When Thunder stayed big, defended better, Warriors lost composure, Game 1
With 4:04 left in the first half, Billy Donovan’s Thunder team was down six and he decided to experiment against the Warriors: He would go small. Serge Ibaka moved to center, Kevin Durant was at the four. Warriors coach Steve Kerr quickly responded with his small ball “death lineup” where Draymond Green is the center.
By the half, the Warriors were up 13. Donovan learned he couldn’t out Warriors the Warriors.
So in the second half he stayed big — including playing Steven Adams and Enes Kanter together for 7:45, in which time the Thunder were +14. Yes, they had a rebounding advantage and that mattered, but the real change was that the Thunder defended better in the second half. All that size protected the rim — the Warriors were 8-of-19 shooting inside eight feet of the rim in the second half. The Thunder were smarter about switching and playing the pick-and-roll. The size slowed the game down. The Thunder were more disciplined about chasing the Warriors off the arc, but Golden State didn’t make the Thunder pay when they drove.
“A lot of quick shots, too many quick shots,” Kerr said of his team, which shot 26 percent in the fourth quarter.” Five minutes to go in the game, we’re down four, and we were acting like we had 20 seconds left.”
Size mattered and the Thunder came back to take Game 1 108-102. Game 2 is Wednesday.
The length of the Thunder defenders seemed to bother the Warriors. So did the quickness of Russell Westbrook.
“He’s probably the quickest guard in the league in terms of getting his hands on loose balls, long rebounds, getting his hands in on a steal, whatever,” Kerr said. “There were several key ones in the second half when we kind of lost our momentum. Careless passes, when we didn’t have the flow to whatever set we were running. I thought when we lost our momentum a lot of it had to do with his speed and aggressiveness.”
Westbrook was on Stephen Curry much of the night (although with switches and cross matches in transition Curry had a number of guys guard him.) That didn’t make Curry’s life easy,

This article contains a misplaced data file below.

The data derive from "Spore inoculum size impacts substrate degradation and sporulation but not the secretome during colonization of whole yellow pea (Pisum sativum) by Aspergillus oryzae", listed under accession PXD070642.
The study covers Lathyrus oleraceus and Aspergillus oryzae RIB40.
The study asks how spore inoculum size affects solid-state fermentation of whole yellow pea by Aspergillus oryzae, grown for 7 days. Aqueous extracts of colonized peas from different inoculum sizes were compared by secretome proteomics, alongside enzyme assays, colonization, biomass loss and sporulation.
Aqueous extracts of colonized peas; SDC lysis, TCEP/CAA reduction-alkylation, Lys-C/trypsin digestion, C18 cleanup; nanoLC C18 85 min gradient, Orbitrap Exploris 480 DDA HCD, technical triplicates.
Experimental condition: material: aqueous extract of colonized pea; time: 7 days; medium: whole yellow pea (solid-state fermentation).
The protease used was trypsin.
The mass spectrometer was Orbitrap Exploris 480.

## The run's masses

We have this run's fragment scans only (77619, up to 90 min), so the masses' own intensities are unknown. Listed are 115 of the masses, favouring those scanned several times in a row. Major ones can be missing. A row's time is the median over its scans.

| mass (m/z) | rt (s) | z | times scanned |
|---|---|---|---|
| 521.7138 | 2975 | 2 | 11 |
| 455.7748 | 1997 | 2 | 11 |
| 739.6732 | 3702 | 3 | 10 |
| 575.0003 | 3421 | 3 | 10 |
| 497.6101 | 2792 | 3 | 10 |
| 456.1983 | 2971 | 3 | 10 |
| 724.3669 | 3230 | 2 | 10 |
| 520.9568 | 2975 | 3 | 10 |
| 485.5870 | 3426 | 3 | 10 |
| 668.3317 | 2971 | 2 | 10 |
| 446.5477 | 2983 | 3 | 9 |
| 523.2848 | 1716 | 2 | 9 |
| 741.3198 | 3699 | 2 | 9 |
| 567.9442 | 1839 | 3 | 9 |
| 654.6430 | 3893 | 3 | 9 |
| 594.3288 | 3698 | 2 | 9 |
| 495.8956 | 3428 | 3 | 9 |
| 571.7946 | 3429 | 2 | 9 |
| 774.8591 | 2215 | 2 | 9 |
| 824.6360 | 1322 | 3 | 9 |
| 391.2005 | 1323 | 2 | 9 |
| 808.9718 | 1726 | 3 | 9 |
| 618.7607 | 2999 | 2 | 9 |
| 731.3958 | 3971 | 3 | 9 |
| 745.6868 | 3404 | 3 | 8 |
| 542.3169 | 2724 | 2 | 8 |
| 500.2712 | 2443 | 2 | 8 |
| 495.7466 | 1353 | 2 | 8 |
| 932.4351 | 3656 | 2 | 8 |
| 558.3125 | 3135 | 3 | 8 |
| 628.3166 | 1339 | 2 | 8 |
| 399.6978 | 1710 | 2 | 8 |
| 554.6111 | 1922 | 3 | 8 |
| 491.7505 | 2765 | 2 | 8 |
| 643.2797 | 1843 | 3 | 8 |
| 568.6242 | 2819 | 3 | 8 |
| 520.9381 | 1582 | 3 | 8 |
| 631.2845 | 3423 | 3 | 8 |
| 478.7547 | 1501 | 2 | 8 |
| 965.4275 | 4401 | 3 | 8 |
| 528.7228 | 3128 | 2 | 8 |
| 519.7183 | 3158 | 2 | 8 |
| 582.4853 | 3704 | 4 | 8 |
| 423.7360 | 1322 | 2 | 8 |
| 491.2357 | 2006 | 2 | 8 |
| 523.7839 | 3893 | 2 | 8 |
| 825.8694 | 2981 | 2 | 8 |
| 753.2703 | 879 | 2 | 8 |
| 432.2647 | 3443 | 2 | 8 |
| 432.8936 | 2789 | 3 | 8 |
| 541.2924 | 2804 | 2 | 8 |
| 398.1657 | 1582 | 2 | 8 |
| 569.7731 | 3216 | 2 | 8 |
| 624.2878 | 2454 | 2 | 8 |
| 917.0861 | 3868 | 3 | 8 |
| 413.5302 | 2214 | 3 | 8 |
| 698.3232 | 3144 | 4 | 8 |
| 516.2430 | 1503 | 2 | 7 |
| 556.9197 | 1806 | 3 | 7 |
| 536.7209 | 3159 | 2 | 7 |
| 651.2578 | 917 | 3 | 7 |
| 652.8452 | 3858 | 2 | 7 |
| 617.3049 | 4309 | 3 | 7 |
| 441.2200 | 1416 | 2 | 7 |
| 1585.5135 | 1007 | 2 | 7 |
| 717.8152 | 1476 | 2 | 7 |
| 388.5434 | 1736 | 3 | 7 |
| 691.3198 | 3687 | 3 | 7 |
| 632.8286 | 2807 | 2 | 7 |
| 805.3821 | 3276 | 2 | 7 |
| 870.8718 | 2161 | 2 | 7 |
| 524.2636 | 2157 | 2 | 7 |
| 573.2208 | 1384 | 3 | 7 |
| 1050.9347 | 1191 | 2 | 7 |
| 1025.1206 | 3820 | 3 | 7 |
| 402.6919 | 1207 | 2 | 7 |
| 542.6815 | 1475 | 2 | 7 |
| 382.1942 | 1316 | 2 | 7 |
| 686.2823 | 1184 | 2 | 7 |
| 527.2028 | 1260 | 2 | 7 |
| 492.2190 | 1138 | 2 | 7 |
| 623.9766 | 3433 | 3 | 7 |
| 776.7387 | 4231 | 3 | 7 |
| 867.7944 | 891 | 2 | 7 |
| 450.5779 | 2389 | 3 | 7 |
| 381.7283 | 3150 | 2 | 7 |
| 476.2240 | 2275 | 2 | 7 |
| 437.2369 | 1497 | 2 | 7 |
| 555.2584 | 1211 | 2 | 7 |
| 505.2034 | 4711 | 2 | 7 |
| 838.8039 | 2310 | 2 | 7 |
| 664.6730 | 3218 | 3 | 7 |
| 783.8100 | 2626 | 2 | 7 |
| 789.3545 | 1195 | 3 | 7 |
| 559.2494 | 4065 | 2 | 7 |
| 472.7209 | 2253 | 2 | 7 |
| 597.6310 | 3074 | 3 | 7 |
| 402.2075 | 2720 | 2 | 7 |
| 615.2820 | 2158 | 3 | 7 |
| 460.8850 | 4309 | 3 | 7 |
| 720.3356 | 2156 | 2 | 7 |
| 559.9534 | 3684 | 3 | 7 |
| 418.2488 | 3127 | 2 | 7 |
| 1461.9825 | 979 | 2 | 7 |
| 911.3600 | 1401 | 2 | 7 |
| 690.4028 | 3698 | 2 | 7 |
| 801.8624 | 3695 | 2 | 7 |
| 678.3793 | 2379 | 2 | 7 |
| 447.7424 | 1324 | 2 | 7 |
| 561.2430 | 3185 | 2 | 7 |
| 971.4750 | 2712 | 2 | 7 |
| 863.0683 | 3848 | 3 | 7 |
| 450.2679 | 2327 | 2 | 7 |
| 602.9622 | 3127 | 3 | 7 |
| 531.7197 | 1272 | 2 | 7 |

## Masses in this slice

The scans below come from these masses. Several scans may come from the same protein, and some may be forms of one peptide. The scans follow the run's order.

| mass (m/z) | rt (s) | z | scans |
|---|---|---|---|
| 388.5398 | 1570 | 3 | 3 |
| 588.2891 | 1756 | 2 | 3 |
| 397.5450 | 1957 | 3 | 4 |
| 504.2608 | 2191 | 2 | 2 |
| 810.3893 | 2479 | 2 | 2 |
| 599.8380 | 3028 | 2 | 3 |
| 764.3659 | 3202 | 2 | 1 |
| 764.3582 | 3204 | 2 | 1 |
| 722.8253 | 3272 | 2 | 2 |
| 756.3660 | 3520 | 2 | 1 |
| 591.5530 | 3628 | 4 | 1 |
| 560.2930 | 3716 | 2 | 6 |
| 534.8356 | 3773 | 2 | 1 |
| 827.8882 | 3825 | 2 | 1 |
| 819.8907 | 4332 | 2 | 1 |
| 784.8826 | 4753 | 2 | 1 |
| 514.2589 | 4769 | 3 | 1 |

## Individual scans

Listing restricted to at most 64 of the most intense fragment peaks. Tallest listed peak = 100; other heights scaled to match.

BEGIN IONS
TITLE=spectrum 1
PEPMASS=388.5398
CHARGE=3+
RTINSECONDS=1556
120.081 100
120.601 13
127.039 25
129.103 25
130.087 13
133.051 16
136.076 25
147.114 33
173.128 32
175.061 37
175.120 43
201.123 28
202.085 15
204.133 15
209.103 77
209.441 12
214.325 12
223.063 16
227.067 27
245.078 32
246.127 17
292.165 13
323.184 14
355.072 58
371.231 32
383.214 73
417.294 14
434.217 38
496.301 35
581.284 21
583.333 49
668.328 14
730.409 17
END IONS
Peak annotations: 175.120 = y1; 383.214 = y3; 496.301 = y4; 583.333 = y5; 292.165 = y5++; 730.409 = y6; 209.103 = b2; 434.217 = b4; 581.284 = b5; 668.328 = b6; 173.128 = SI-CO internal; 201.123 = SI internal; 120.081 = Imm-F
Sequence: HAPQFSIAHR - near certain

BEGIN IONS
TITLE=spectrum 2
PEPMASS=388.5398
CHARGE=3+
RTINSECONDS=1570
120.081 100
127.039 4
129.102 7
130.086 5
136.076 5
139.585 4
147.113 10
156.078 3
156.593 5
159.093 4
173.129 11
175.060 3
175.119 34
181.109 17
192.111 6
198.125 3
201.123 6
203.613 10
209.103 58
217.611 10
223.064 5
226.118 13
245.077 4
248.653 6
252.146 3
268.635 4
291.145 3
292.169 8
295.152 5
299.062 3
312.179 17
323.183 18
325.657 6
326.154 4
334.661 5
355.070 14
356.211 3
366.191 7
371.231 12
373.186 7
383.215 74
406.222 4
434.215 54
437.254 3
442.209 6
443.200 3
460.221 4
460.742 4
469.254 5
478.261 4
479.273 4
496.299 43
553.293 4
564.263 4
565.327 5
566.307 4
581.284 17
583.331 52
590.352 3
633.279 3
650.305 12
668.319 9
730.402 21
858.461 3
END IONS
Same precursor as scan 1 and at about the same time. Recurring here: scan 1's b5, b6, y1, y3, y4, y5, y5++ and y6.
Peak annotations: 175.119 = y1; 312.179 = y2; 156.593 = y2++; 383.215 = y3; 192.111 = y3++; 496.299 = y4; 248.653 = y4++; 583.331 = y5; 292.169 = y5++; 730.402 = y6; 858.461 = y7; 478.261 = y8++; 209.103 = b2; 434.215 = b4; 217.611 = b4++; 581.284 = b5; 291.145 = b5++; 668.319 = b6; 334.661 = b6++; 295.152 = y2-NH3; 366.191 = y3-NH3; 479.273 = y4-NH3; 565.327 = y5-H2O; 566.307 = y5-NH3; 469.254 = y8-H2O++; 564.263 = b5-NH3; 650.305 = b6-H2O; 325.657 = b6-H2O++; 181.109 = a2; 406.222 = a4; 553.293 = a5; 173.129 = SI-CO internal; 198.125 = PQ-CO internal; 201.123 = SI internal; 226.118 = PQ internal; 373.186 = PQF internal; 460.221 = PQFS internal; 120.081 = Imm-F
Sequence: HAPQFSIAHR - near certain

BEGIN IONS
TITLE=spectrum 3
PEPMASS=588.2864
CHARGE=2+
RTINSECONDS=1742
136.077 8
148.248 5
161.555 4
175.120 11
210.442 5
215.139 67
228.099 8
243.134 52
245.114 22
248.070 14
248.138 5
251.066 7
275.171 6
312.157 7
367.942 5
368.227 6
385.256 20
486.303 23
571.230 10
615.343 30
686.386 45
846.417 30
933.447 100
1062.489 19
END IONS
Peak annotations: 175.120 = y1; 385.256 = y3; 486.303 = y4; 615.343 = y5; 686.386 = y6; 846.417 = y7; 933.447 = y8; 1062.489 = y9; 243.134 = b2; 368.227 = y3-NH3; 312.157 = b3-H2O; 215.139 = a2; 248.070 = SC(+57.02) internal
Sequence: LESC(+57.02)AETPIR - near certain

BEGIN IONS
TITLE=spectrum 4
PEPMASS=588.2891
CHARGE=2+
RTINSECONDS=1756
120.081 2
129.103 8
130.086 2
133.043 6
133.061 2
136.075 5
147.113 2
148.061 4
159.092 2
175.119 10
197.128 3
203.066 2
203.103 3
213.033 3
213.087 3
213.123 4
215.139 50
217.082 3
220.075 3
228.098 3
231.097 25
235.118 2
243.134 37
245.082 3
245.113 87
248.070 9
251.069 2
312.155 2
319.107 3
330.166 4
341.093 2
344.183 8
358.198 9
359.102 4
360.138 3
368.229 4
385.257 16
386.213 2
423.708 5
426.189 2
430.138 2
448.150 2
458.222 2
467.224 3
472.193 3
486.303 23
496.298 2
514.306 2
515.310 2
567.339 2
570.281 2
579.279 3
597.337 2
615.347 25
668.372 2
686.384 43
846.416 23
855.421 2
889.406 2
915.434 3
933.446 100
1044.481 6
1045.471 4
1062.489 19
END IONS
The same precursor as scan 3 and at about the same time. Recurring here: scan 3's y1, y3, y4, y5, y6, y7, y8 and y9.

“They didn’t make many mistakes on the defensive end,” Curry said
But that was only part of the story: Curry is clearly not 100 percent yet.
Despite 26 points and 6-of-14 from three, he had seven turnovers and seemed rushed in his decision making. Part of the Warriors game is to play fast and take challenging shots, but that got a little out of control even for the Warriors. Golden State’s players just expect to hit some difficult shots and go on ridiculous runs that the other team can’t match, but they seemed to try and force that to happen in this one — they rushed shots, took shots too early in the clock rather than make the extra pass. They got away from being the Warriors, and Curry couldn’t just shoot them out this one.
Oklahoma City can play better, too — Durant and Westbrook shot a combined 17-of-51. And their defense has been improving over the course of the season if you ask Donovan.
“One of them was to my fault early in the year… more trying to have guys make reads in pick-and-roll coverages — where the ball gets to, when we should late switch it, when we should trap it. At times, to be honest with you, I think it was a little too confusing for them, and it was too much,” Donovan said. “Then we simplified some things, made things very clear and a little more concrete.”
Donovan has become more comfortable making adjustments, and the one he made to stay big and when to switch the pick-and-roll worked in Game 1. The challenge is that Kerr and the Warriors have been fantastic at adjusting the past couple seasons, and they have the versatility to do it.
But the first statement of the series goes to the Thunder defense.